08 February 2008

Arts and Architecture

My first issue of The Intercollegiate Review arrived today. The quote on the back was an excerpt from Russel Kirk's essay "The Architecture of Servitude and Boredom".

Let us leave historical determinism to the Marxists and other ideologues. The courses of nations depend upon the energy and the talents of particular individuals--and upon Providence, always inscrutable. It remains true even in this mass age of ours that individual genius and courage--or at least, the imagination and boldnesss of a handful of men and women--may leaven the lump of dullness and apathy, all across the land. From causes which at present no one guesses, conceivably there may come about a reinvigoration of urban planning and architecture.... The architectural and artistic charlatan, leagued with the spoilsman and the bureaucrat, may be thrust aside, abruptly, by a new breed of architects and artists endowed with the moral imagination. Given faith and hope, it is yet imaginable that we may draw upon the architectural well of the past to bring into being an architecture strong and humane.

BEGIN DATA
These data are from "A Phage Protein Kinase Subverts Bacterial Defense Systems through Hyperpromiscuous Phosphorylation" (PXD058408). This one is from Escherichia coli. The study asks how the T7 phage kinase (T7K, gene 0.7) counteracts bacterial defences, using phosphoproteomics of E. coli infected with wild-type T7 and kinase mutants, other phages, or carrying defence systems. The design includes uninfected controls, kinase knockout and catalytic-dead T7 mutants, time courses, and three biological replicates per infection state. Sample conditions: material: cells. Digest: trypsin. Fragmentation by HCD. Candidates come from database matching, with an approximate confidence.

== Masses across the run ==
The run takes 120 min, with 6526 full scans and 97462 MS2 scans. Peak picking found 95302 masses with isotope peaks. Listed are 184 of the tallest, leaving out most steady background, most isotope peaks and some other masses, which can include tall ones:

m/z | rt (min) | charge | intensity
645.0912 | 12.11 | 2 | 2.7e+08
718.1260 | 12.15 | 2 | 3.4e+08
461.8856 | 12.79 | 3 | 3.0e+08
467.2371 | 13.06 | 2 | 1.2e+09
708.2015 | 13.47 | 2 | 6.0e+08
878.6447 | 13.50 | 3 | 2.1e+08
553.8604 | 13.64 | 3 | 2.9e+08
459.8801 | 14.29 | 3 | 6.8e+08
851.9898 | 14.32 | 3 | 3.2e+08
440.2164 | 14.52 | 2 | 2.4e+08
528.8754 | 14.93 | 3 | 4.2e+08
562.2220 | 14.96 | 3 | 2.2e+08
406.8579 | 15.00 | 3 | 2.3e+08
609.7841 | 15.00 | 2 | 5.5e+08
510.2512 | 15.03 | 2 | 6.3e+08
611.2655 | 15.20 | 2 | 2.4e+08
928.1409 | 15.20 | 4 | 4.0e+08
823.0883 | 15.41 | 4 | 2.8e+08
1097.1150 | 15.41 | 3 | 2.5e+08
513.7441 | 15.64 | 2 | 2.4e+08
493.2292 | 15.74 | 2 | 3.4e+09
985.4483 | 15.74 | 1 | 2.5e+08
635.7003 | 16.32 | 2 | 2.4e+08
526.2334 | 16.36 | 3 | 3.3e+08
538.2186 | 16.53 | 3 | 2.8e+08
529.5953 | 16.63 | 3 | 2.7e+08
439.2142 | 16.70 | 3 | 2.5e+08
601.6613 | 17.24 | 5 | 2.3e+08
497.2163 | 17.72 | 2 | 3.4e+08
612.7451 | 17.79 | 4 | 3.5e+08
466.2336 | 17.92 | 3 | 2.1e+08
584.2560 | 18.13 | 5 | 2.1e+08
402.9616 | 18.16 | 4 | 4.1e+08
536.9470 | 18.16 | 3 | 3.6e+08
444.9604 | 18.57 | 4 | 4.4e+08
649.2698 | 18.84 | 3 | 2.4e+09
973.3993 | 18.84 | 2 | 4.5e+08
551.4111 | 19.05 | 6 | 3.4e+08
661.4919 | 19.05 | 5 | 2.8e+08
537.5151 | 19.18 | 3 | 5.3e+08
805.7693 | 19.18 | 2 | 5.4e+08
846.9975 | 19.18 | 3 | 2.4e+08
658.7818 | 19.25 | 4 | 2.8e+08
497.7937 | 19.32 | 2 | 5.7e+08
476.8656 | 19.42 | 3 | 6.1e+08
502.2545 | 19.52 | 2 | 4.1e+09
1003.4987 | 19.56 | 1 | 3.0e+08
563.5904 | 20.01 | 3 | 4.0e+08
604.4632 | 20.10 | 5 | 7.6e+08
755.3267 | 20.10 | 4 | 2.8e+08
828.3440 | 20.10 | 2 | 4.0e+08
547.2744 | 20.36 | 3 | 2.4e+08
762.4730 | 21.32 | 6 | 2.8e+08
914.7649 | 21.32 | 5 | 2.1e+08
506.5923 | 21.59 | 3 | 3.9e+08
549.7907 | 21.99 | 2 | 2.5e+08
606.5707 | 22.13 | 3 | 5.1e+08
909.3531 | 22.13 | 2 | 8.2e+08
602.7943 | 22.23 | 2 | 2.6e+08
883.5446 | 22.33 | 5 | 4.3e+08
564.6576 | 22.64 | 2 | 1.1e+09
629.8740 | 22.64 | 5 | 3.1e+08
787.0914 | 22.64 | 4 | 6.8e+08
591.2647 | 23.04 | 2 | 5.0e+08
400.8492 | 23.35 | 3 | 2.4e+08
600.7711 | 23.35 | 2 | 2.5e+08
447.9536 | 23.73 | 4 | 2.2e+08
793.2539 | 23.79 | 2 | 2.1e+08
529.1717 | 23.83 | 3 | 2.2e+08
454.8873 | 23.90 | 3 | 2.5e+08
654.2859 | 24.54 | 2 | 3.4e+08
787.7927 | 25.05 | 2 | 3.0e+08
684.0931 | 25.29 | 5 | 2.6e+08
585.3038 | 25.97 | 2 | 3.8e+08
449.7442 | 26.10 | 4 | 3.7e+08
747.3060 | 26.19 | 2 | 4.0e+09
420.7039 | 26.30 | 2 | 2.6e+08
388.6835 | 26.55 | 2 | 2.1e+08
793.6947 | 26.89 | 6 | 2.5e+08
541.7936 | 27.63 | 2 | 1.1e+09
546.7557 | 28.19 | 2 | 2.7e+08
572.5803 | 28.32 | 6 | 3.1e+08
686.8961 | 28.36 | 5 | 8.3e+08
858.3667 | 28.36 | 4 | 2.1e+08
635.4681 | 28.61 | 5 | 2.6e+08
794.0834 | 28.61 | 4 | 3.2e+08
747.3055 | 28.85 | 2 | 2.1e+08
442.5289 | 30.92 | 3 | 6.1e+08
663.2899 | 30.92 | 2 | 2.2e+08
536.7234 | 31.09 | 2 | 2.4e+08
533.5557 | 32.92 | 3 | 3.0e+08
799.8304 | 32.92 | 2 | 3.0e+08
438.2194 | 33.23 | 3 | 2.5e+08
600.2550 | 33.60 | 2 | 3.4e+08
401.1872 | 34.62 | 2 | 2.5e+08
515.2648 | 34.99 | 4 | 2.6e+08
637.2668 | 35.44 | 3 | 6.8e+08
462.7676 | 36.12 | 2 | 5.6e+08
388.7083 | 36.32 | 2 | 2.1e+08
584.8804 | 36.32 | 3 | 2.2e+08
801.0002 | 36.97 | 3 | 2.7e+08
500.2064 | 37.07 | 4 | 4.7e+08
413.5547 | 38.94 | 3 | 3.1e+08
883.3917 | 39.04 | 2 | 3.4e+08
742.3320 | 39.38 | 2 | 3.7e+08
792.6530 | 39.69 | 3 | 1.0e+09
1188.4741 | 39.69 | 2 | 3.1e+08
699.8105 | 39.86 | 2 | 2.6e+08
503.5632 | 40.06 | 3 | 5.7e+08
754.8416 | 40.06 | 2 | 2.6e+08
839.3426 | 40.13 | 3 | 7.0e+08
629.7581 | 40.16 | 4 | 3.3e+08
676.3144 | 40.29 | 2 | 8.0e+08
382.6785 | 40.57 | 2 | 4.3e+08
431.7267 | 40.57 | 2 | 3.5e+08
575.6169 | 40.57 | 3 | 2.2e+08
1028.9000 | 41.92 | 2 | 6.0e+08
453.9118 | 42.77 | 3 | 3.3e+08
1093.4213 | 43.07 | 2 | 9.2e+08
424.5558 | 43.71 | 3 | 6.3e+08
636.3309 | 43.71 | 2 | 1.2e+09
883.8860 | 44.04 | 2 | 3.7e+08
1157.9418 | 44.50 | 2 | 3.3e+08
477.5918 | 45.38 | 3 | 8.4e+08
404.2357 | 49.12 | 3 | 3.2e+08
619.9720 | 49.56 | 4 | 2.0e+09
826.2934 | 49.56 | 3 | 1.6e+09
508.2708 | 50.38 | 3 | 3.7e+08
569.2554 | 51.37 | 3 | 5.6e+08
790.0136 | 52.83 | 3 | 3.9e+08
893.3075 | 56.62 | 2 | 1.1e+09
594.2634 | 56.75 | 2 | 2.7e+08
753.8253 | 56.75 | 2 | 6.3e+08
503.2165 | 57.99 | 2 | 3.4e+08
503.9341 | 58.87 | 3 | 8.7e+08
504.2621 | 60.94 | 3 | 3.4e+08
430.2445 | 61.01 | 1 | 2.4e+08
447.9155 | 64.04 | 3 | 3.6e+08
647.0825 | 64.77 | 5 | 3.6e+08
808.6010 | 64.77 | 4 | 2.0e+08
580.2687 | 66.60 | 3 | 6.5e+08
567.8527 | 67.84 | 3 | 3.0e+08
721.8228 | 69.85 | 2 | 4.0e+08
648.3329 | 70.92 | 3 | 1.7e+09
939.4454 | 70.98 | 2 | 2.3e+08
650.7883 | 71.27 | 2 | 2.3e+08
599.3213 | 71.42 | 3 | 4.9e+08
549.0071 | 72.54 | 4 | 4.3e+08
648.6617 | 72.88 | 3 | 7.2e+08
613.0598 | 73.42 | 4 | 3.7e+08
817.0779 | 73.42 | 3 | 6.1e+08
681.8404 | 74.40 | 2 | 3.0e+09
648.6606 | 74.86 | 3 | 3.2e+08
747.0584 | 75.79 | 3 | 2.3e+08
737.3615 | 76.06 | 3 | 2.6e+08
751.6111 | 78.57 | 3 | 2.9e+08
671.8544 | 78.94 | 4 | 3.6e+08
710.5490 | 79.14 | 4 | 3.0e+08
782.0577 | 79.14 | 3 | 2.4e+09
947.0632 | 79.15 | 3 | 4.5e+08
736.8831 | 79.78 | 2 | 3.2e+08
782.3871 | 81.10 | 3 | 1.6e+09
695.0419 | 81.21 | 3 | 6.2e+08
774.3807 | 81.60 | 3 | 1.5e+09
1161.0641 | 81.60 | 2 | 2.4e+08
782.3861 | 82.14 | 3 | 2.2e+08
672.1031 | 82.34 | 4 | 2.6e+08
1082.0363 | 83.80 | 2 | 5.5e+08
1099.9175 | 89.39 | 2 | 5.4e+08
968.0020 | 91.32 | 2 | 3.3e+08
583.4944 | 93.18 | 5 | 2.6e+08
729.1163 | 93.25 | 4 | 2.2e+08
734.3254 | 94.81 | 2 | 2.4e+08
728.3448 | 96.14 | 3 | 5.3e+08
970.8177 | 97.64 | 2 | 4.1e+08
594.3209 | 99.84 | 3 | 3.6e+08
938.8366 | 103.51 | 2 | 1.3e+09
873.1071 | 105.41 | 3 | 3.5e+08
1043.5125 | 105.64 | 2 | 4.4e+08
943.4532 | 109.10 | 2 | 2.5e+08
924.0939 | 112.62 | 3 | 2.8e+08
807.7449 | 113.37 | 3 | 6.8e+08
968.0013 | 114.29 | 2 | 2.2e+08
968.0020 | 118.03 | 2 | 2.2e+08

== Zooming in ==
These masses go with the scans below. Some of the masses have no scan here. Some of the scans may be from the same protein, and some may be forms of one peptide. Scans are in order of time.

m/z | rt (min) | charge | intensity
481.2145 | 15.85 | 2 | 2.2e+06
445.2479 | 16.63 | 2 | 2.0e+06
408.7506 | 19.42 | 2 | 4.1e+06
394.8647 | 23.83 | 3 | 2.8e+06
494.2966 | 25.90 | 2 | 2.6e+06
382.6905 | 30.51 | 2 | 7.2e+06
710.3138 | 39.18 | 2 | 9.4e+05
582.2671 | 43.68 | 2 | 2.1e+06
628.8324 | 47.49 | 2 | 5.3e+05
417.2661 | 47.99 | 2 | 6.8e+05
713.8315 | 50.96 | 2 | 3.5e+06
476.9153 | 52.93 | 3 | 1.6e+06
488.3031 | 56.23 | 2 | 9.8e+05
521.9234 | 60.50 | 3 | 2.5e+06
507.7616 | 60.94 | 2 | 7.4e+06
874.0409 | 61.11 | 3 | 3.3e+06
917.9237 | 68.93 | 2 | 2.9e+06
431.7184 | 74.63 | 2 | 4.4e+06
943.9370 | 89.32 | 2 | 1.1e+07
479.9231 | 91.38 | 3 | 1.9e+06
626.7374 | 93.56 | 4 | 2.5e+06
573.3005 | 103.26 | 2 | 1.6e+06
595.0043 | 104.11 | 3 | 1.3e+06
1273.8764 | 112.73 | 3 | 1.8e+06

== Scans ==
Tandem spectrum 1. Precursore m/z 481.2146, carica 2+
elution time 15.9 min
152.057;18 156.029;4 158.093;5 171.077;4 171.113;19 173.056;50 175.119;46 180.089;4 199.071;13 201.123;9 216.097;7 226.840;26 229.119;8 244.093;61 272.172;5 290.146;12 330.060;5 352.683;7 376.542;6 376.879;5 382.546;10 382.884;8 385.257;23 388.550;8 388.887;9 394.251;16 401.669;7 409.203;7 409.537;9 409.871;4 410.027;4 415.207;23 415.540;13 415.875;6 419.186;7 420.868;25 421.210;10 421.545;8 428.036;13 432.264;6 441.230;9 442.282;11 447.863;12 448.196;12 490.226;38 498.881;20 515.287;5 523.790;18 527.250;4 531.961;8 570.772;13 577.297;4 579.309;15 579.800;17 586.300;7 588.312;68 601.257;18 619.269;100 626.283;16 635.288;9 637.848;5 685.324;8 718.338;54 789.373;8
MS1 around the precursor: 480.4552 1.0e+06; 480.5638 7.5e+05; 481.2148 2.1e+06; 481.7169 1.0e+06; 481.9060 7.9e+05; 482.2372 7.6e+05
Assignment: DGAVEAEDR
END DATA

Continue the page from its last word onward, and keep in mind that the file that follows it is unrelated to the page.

And, not from the Review, but quoted in the Gileskirk lecture we discussed today, from the quill of John Adams:

In my many years I have come to a conclusion that one useless man is a shame, two is a law firm, and three or more is a congress.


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